Bakken Exploration Model - Colorado School of Mines

Bakken Tight Oil Resource Play –
Exploration Model
Colorado School of Mines Bakken Team
J. Frederick Sarg
S. A. Sonnenberg
M. Batzle
M. Prasad
DOE Award No.: DE-NT0005672
November 11, 2011
Bakken Exploration Model - Introduction
The following slides summarize the key learnings of this
NETL/CSM joint project on the Bakken Petroleum System.
Parameters and criteria have been developed to identify
areas where new traps may be found, and where enhanced
productivity of Bakken oil is possible. The criteria are
grouped into four categories – (1) source and maturation,
(2) reservoir quality of matrix, (3) natural fractures, and (4)
trap and seal. This summary focuses on the Bakken
Formation, but the following conclusions may be applicable
to the underlying Three Forks Formation. A paper is in
preparation that will describe in more detail, project
conclusions and this exploration model.
Source Rocks - Organic-Rich Bakken Shales
• Kerogen Type I and II.
• TOC averages ≈11%, ranges from 8-16% over much of the
Williston basin in North Dakota, and can attain values into the
• Mature over much of the basin, and still generating oil. Large
fields (Elm Coulee, Sanish, Parshall) are situated at transition
from mature to immature level of maturation. Volume
increases during maturation by as much as 30%. Volume
decrease at the transition to immature source rock is important
to providing updip top and lateral seal.
• Oil migration from the Upper Bakken shale probably has been
over short distances (km to 10’s of km), and has been mainly
into the underlying Middle Bakken. Much of the oil remains
within the Bakken Petroleum System.
Reservoir Quality – Middle Bakken
& Upper Bakken Shale
• Middle Bakken facies B, C, D, and E can all be reservoirs, if quartzrich and dolomite-rich (D) or dolomitized (B, C, and E).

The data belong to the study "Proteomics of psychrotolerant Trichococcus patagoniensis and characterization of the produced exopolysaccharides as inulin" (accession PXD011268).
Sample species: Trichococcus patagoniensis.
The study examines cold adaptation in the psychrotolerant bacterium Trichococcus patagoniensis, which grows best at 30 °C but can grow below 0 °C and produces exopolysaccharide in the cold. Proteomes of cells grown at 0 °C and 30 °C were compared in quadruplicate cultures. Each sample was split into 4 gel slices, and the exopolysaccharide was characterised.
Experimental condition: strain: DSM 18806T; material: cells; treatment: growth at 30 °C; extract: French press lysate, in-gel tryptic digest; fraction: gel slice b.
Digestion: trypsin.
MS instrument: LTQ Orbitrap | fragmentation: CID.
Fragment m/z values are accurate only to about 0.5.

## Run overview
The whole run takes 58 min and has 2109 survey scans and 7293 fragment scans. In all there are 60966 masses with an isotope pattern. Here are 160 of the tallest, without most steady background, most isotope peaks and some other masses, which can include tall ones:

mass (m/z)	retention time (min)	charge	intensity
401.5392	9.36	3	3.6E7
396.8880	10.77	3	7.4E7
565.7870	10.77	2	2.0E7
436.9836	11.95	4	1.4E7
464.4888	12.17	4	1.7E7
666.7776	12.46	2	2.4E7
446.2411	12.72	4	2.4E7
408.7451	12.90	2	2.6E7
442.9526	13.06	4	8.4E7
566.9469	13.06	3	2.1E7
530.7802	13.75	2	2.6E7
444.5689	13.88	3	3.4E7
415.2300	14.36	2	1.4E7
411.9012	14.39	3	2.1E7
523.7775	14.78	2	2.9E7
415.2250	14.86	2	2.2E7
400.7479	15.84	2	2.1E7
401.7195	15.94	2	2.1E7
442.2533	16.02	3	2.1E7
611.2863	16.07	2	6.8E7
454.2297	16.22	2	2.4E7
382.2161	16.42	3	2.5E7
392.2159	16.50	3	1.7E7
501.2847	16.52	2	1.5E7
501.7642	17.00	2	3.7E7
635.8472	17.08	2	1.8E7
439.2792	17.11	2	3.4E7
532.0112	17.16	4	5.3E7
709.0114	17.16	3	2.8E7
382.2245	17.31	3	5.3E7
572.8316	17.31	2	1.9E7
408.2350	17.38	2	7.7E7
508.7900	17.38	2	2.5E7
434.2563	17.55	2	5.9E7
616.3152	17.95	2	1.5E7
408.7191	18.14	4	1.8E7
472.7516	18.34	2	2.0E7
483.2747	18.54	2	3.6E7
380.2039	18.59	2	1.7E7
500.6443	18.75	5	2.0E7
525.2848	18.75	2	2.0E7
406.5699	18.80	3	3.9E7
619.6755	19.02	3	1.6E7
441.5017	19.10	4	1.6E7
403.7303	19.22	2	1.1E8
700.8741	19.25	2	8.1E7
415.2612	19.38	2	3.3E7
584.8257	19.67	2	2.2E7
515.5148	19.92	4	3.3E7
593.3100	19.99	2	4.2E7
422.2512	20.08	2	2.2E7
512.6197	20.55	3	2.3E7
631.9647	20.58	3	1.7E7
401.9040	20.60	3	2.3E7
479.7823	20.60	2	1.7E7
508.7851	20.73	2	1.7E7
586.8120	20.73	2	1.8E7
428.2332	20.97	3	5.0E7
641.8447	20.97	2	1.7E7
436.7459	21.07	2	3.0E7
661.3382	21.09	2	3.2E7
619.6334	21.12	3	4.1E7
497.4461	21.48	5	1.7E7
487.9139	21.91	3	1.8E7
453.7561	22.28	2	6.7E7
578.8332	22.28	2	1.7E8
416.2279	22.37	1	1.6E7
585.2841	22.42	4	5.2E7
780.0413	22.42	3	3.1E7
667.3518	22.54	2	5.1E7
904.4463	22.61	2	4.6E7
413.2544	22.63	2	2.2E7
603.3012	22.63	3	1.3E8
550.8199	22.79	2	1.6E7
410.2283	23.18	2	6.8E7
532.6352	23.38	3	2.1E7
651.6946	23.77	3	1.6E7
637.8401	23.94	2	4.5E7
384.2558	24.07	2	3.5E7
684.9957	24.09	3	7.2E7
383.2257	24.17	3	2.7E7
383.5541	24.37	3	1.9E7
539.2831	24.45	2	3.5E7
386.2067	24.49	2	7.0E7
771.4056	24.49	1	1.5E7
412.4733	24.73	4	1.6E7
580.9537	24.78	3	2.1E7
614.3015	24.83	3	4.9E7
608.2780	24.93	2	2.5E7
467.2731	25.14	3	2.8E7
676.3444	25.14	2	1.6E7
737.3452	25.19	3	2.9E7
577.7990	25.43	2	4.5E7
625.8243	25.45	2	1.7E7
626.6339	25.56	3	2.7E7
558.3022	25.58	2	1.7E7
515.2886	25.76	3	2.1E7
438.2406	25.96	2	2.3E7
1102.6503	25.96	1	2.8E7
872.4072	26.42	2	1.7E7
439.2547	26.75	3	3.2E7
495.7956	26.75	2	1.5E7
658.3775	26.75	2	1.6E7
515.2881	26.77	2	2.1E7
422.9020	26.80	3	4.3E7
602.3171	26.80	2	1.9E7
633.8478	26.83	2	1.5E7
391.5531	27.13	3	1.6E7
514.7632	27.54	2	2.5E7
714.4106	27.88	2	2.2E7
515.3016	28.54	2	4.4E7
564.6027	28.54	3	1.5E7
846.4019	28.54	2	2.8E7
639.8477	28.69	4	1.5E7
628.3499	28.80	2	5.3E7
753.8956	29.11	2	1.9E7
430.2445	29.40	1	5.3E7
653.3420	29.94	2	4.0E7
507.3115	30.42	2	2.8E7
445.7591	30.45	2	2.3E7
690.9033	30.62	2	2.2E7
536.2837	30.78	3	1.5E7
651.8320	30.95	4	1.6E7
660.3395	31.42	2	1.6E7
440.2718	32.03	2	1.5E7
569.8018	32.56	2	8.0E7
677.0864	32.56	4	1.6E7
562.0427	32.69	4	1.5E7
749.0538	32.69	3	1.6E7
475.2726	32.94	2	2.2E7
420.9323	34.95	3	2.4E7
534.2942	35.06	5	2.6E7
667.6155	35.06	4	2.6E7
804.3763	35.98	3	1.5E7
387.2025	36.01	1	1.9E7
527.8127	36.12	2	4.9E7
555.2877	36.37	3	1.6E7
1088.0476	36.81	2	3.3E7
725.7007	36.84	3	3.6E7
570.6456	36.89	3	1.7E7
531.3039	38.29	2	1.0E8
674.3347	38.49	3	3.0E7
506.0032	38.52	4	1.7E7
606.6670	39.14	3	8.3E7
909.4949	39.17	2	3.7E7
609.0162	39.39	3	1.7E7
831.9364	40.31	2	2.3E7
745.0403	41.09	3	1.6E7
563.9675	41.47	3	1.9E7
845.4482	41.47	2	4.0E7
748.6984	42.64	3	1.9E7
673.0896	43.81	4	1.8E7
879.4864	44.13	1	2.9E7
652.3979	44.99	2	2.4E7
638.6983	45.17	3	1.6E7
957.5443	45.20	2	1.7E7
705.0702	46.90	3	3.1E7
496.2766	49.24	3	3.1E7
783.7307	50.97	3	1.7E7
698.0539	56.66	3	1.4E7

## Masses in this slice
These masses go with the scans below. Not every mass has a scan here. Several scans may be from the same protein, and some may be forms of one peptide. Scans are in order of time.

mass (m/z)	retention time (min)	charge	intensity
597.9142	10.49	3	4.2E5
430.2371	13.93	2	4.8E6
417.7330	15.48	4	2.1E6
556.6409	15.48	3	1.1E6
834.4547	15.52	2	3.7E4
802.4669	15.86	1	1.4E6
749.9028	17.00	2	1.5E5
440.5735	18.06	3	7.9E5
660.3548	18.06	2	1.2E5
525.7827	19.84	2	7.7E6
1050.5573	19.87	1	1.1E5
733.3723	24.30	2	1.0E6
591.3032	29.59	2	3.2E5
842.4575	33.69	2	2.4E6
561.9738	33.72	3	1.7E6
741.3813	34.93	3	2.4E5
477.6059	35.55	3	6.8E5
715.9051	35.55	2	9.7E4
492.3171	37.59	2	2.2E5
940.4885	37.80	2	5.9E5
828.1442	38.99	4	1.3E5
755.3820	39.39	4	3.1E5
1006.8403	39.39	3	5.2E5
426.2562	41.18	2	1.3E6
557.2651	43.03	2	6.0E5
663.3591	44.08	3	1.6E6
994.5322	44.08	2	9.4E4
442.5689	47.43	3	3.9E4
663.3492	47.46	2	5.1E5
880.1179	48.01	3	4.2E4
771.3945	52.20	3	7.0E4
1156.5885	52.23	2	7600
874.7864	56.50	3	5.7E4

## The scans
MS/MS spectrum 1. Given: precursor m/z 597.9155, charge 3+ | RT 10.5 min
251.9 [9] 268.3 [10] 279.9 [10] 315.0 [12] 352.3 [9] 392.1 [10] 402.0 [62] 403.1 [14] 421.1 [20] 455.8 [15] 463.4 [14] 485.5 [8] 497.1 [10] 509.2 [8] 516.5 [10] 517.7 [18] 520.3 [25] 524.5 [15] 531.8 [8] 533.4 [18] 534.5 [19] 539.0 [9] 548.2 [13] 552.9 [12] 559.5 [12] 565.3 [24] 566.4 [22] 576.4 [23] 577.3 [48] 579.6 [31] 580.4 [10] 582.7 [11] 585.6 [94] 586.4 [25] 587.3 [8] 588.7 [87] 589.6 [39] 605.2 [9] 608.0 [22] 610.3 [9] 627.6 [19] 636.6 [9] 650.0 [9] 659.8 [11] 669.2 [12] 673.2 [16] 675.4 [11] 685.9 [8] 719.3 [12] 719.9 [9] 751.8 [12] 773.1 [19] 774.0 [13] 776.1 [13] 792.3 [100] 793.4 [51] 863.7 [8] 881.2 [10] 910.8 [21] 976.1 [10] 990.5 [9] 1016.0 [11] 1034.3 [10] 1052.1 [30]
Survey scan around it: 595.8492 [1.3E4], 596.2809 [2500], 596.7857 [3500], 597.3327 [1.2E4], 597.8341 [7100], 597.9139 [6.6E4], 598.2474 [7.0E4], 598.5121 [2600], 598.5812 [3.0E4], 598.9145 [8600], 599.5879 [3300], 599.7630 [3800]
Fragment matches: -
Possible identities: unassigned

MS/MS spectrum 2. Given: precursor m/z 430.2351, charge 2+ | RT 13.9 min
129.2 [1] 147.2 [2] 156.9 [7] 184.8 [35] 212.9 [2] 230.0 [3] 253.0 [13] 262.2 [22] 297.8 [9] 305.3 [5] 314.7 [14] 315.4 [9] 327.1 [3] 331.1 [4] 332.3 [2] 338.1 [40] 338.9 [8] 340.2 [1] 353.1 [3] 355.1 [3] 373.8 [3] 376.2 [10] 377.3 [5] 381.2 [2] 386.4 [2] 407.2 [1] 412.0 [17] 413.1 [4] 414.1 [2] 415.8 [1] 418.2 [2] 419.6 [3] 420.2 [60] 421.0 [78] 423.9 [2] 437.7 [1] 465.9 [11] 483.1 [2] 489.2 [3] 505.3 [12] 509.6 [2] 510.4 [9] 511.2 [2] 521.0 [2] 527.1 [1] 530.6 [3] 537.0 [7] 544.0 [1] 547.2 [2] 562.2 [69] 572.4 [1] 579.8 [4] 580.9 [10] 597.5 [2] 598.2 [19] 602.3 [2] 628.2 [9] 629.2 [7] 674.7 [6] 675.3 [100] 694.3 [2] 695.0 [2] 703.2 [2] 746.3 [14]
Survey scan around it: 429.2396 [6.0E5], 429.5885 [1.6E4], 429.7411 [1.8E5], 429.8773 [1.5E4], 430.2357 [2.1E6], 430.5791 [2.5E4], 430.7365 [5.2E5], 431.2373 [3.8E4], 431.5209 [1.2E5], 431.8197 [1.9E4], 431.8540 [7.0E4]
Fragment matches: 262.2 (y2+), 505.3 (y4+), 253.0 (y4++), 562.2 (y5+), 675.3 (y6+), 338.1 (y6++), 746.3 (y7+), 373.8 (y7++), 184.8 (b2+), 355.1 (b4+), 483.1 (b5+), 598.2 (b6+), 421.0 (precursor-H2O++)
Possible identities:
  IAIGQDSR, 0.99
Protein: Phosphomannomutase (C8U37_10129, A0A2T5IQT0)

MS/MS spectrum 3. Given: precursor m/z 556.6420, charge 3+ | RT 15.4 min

• Porosity averages 4-8%, permeability averages 0.01-0.001 md or
• Matrix reservoir quality is enhanced by dolomitization. Porosity is
intercrystalline and tends to be > 6%. Permeabilities may reach to
0.15 md or greater. This is a “sweet spot” determinant (e.g., Elm
Coulee, Parshall, and Sanish).
• Horizontal micro-fractures form along bedding lamination of the
Middel Bakken C and E facies
• The Upper Bakken shale is siliceous, increasing brittleness and
enhancing fracability. During oil generation, the volume increase
causes overpressure (0.6 - 0.73 psi/ft pressure gradient) and
horizontal micro-fractures in the shale enhancing permeability.
Bakken Natural Fractures – Permeability
• Regional fractures (faults) form an orthogonal set with NE-SW
(dominant and parallel to σ1) and NW-SE orientations. Many
horizontal wells are drilled perpendicular to σ1 direction to
intersect these fractures.
• Local structures formed by basement tectonics or salt dissolution
form both hinge parallel and hinge oblique fractures that may
overprint and dominate the local fracture signature.
• Horizontal fractures formed by oil expulsion in shale and along
bedding plane lamination of Middle Bakken C and E facies provide
permeability pathways.
Trap and Seal – Bakken
• Top Seal – Lodgepole Formation, and where immature,
Upper Bakken Shale
• Base and Lateral Seals
1. Middle Bakken B & C, where undolomitized.
2. Lateral facies change to impermeable rock.
• Trap
1. Hydrodynamic at mature to immature boundary
(e.g., Parshall).
2. Stratigraphic pinch out (onlap) of Middle Bakken
(e.g., Elm Coulee).
3. Porosity pinch out of Middle Bakken dolomitic facies
(e.g., Elm Coulee).
4. Lateral facies changes in Middle Bakken (e.g.,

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